Improving outcomes of SAM requires that these multiple challenges that span all three core resource dimensions are tackled holistically. This needs sustained effort with potentially even more far-reaching strategies required to improve outcomes after hospital discharge.59
Drivers of change: the five motive forces
Improvement typically requires changes in behaviour by many different health workers spanning leaders, managers and front-line workers and often by patients. Inertia is built into these complex social and human systems with ways of behaving produced and sustained by a complex web of deeply embedded and interacting social influences.28 Overcoming the inertia in these systems requires new forces. This may ultimately mean trying to change elements of the organisational, institutional or policy environment, areas that may seem well beyond the apparent boundaries of a specific health facility intervention. When considering change we must be aware of the formal and informal rules that guide behaviours. This can mean thinking about power in its many forms and which individuals or groups might exercise their influence over an intervention,29–31 and how an intervention might require practices that have become deeply established over time might need to change.32 To emphasise the idea of overcoming inertia and fostering change, we use the term motive forces rather than a term such as lever which conjures predictable, mechanical images of action. We feel it is important to remain alert to the hidden forces that shape events and that may result in unexpected consequences.
The five motive forces we consider aggregate many elements of existing frameworks, for example, from behavioural science,5 implementation science7 and health systems thinking.33 We acknowledge our approach is derived to serve practical ends from a large and diverse body of important work spanning goal theory,34 identity theory,29 health policy and organisational research,35 36 work on leadership in health systems37 38 and motivation.39 Our aim is not to propose a substitute for these ideas but use them to help practitioners to reflect on how their intervention affects and is affected by others and therefore how local understanding may help them make adaptations that may promote success. The five motive forces linked to broad questions are:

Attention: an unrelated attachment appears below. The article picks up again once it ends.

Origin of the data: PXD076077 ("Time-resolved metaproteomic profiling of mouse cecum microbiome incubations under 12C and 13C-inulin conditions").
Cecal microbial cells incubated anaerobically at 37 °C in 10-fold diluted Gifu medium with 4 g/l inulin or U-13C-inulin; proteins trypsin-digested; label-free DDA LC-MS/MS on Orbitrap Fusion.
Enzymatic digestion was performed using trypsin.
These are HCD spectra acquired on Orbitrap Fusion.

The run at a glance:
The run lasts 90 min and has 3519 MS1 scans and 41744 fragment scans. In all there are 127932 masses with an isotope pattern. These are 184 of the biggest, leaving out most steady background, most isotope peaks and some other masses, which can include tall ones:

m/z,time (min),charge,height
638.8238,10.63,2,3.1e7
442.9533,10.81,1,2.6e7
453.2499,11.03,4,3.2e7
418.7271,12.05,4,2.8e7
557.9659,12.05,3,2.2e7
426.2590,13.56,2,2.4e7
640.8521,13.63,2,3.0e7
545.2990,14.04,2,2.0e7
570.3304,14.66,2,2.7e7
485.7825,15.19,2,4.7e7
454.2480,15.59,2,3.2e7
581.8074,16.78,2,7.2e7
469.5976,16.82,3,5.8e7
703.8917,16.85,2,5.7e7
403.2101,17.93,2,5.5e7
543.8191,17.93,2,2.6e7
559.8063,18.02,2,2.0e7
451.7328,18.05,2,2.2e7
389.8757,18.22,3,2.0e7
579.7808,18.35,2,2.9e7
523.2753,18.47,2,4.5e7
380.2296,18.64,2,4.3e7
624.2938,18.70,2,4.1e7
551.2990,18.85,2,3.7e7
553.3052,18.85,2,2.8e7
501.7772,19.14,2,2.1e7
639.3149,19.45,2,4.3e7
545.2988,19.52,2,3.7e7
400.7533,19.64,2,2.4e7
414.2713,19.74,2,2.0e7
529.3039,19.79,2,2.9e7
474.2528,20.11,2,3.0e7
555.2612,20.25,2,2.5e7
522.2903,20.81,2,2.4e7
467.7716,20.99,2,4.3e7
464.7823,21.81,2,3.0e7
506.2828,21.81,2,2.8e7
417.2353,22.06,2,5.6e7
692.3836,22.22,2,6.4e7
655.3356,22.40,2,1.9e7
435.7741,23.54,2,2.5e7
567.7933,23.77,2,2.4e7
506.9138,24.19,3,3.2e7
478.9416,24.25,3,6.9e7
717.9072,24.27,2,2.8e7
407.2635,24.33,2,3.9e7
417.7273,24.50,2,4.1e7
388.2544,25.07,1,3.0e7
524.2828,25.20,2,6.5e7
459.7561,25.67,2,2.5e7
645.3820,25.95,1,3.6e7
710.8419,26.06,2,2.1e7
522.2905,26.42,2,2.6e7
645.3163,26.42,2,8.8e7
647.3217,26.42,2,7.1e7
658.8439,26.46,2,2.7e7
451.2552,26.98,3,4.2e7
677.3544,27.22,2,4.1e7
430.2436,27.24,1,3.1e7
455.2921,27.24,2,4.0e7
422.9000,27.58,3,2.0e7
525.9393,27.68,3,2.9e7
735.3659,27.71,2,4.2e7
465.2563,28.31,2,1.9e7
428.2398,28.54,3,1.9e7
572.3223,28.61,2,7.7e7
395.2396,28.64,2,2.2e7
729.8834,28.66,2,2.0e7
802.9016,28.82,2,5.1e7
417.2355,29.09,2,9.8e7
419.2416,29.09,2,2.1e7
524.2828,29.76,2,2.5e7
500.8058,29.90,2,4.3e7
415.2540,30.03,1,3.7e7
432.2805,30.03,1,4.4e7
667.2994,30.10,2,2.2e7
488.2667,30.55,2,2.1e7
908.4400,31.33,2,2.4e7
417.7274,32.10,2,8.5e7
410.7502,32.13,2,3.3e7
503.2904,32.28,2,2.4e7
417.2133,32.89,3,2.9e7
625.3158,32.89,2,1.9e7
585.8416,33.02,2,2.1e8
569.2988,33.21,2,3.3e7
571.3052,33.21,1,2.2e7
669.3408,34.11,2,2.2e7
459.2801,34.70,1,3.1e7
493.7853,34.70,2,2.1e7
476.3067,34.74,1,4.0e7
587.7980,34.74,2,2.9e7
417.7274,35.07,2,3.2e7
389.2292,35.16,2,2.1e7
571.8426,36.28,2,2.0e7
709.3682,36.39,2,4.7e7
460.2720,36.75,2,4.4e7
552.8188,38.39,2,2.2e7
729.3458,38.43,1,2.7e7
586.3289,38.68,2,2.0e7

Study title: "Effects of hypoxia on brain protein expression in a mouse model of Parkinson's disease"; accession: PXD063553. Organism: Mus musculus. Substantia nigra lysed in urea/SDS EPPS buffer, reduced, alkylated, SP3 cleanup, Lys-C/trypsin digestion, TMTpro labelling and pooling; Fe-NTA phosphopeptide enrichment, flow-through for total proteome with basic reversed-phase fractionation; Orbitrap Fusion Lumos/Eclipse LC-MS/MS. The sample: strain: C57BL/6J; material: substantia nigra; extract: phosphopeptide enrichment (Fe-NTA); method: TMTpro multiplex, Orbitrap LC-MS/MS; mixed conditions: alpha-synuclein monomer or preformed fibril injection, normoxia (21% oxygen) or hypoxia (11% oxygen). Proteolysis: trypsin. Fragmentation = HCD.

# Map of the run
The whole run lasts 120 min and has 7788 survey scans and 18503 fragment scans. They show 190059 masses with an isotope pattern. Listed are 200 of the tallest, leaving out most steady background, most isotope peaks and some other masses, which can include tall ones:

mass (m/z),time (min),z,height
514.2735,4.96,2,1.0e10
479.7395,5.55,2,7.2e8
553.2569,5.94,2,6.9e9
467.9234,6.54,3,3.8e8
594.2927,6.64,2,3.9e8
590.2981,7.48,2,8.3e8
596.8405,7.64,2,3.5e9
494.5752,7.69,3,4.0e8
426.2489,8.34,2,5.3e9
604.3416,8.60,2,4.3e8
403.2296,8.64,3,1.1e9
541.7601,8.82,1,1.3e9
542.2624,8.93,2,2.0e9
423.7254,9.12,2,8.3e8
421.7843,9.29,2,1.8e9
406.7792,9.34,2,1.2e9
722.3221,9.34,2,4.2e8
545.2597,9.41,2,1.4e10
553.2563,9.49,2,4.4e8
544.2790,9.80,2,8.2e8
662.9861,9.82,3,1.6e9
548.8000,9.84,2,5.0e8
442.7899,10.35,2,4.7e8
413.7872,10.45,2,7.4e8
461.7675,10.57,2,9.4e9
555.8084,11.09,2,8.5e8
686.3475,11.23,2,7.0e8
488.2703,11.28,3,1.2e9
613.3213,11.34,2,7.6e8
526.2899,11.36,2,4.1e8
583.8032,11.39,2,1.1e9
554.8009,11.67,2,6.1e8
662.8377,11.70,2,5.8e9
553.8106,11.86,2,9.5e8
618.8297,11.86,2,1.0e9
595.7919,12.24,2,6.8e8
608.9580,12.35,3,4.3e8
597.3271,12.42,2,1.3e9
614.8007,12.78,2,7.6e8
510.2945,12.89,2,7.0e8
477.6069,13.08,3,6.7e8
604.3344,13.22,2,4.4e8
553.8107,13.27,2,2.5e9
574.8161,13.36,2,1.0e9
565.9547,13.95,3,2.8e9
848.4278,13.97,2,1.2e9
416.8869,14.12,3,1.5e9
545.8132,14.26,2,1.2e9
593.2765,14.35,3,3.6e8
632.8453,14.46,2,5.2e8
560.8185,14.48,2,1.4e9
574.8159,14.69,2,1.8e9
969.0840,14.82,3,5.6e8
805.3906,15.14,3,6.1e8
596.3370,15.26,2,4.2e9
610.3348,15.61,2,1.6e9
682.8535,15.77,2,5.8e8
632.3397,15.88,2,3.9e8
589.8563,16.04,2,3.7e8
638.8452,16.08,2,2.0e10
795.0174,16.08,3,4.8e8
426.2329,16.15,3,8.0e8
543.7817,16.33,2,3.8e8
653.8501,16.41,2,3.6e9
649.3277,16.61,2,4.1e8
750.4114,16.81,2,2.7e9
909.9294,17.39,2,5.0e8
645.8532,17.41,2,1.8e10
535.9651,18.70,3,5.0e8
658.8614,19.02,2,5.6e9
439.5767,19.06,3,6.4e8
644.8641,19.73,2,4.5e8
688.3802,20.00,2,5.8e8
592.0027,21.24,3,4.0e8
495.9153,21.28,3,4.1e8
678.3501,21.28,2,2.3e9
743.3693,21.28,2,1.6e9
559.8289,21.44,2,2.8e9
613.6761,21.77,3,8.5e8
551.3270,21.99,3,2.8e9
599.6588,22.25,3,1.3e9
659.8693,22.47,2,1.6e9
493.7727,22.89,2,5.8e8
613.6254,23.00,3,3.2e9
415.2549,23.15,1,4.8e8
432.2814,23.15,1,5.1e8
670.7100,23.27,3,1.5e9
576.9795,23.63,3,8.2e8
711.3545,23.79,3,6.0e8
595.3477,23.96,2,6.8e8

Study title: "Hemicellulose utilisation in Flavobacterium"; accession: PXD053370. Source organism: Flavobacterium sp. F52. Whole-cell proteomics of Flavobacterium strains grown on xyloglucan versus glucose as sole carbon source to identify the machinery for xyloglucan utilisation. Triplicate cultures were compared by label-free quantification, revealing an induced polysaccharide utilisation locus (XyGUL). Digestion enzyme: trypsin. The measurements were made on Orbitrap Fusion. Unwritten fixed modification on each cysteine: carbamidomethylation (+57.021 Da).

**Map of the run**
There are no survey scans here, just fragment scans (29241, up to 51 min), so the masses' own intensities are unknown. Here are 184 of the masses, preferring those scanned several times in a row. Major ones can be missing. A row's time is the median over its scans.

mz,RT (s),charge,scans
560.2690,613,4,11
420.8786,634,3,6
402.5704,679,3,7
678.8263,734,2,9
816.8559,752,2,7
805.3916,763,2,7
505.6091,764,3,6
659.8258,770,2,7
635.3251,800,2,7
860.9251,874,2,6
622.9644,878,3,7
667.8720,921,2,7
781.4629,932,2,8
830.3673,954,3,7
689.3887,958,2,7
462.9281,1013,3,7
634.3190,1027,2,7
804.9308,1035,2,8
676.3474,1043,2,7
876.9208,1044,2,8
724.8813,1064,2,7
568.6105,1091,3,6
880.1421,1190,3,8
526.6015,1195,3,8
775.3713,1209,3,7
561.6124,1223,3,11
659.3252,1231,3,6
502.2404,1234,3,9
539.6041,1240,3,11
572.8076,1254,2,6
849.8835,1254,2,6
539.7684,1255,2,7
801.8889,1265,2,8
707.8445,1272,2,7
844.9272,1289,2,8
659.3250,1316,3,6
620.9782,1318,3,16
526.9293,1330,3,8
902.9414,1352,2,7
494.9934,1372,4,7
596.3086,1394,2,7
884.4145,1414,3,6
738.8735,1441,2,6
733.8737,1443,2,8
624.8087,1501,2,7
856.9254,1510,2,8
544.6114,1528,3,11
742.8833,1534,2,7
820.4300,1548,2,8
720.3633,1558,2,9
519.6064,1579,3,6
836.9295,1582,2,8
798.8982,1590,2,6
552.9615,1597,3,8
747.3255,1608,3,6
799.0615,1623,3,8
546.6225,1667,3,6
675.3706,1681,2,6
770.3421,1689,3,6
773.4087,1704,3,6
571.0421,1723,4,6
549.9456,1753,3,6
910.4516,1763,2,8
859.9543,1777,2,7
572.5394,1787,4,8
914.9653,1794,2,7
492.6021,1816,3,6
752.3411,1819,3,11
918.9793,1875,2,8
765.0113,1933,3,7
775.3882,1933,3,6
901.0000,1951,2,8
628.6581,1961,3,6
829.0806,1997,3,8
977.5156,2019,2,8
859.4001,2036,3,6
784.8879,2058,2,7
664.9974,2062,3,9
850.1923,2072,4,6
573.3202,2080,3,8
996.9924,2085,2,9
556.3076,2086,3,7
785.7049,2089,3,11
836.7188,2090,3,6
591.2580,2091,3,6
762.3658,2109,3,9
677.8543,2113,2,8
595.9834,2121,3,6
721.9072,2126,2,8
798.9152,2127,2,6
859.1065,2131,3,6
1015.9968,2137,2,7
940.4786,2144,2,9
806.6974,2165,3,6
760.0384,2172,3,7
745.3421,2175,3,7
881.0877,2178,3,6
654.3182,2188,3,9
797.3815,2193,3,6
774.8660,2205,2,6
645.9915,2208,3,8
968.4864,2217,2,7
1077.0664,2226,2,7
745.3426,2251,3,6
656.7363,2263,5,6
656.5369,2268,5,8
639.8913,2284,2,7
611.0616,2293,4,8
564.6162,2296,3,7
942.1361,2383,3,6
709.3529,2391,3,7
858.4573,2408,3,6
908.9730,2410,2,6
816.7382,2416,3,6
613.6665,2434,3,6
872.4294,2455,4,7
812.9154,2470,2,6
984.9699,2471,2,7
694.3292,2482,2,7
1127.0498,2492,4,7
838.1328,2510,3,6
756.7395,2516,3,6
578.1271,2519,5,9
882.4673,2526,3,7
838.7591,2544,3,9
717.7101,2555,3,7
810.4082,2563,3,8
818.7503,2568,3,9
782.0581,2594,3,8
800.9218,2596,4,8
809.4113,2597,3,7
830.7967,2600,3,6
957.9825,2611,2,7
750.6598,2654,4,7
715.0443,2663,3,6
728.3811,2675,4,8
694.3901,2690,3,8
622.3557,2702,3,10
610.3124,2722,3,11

Goal alignment and ownership: Arguably, ensuring all key stakeholders are aligned with the goal of an intervention is a fundamental step influencing everything from organisational responses to individuals’ motivation. How will the approach proposed ensure the goals of the intervention are considered important by everyone involved in, or affected by, the changes being made? How does the intervention ensure that they commit individually, as teams and as organisations, to achieving these goals?
Leadership for change: Which individuals or teams are expected to lead the change on a day-to-day basis? Are they appropriately positioned in the system/facility to do this (eg, do they have any necessary formal authority or informal power)? How will these people, typically at the mid-level of facility organisations (eg, senior health workers or department heads), gain any needed skills in strategic use of communication, coaching and problem-solving skills so they can be both effective and create the trusting relationships needed to foster change?
Empowering key senior actors: The mid-level change leaders we explore in the question above will need the support of more senior managers who run whole health facilities and potentially those at even higher levels of the health system. Are these more senior personnel identified, engaged and themselves empowered and willing to support the change through new policy or by tackling bureaucratic hurdles so they in turn empower those at local level? How will these key actors be recognised for achievements when changes occur so the momentum for change is sustained over time at multiple levels of the health system?
Responsive planning and procurement: How will any infrastructural, ongoing material or community needs (identified while considering the three core resources) be met? Are mechanisms in place to leverage new resources that go beyond any short-term external project support to meet longer-term or unanticipated and emergent needs? Will resourcing a new initiative divert existing resources from elsewhere causing a new set of problems?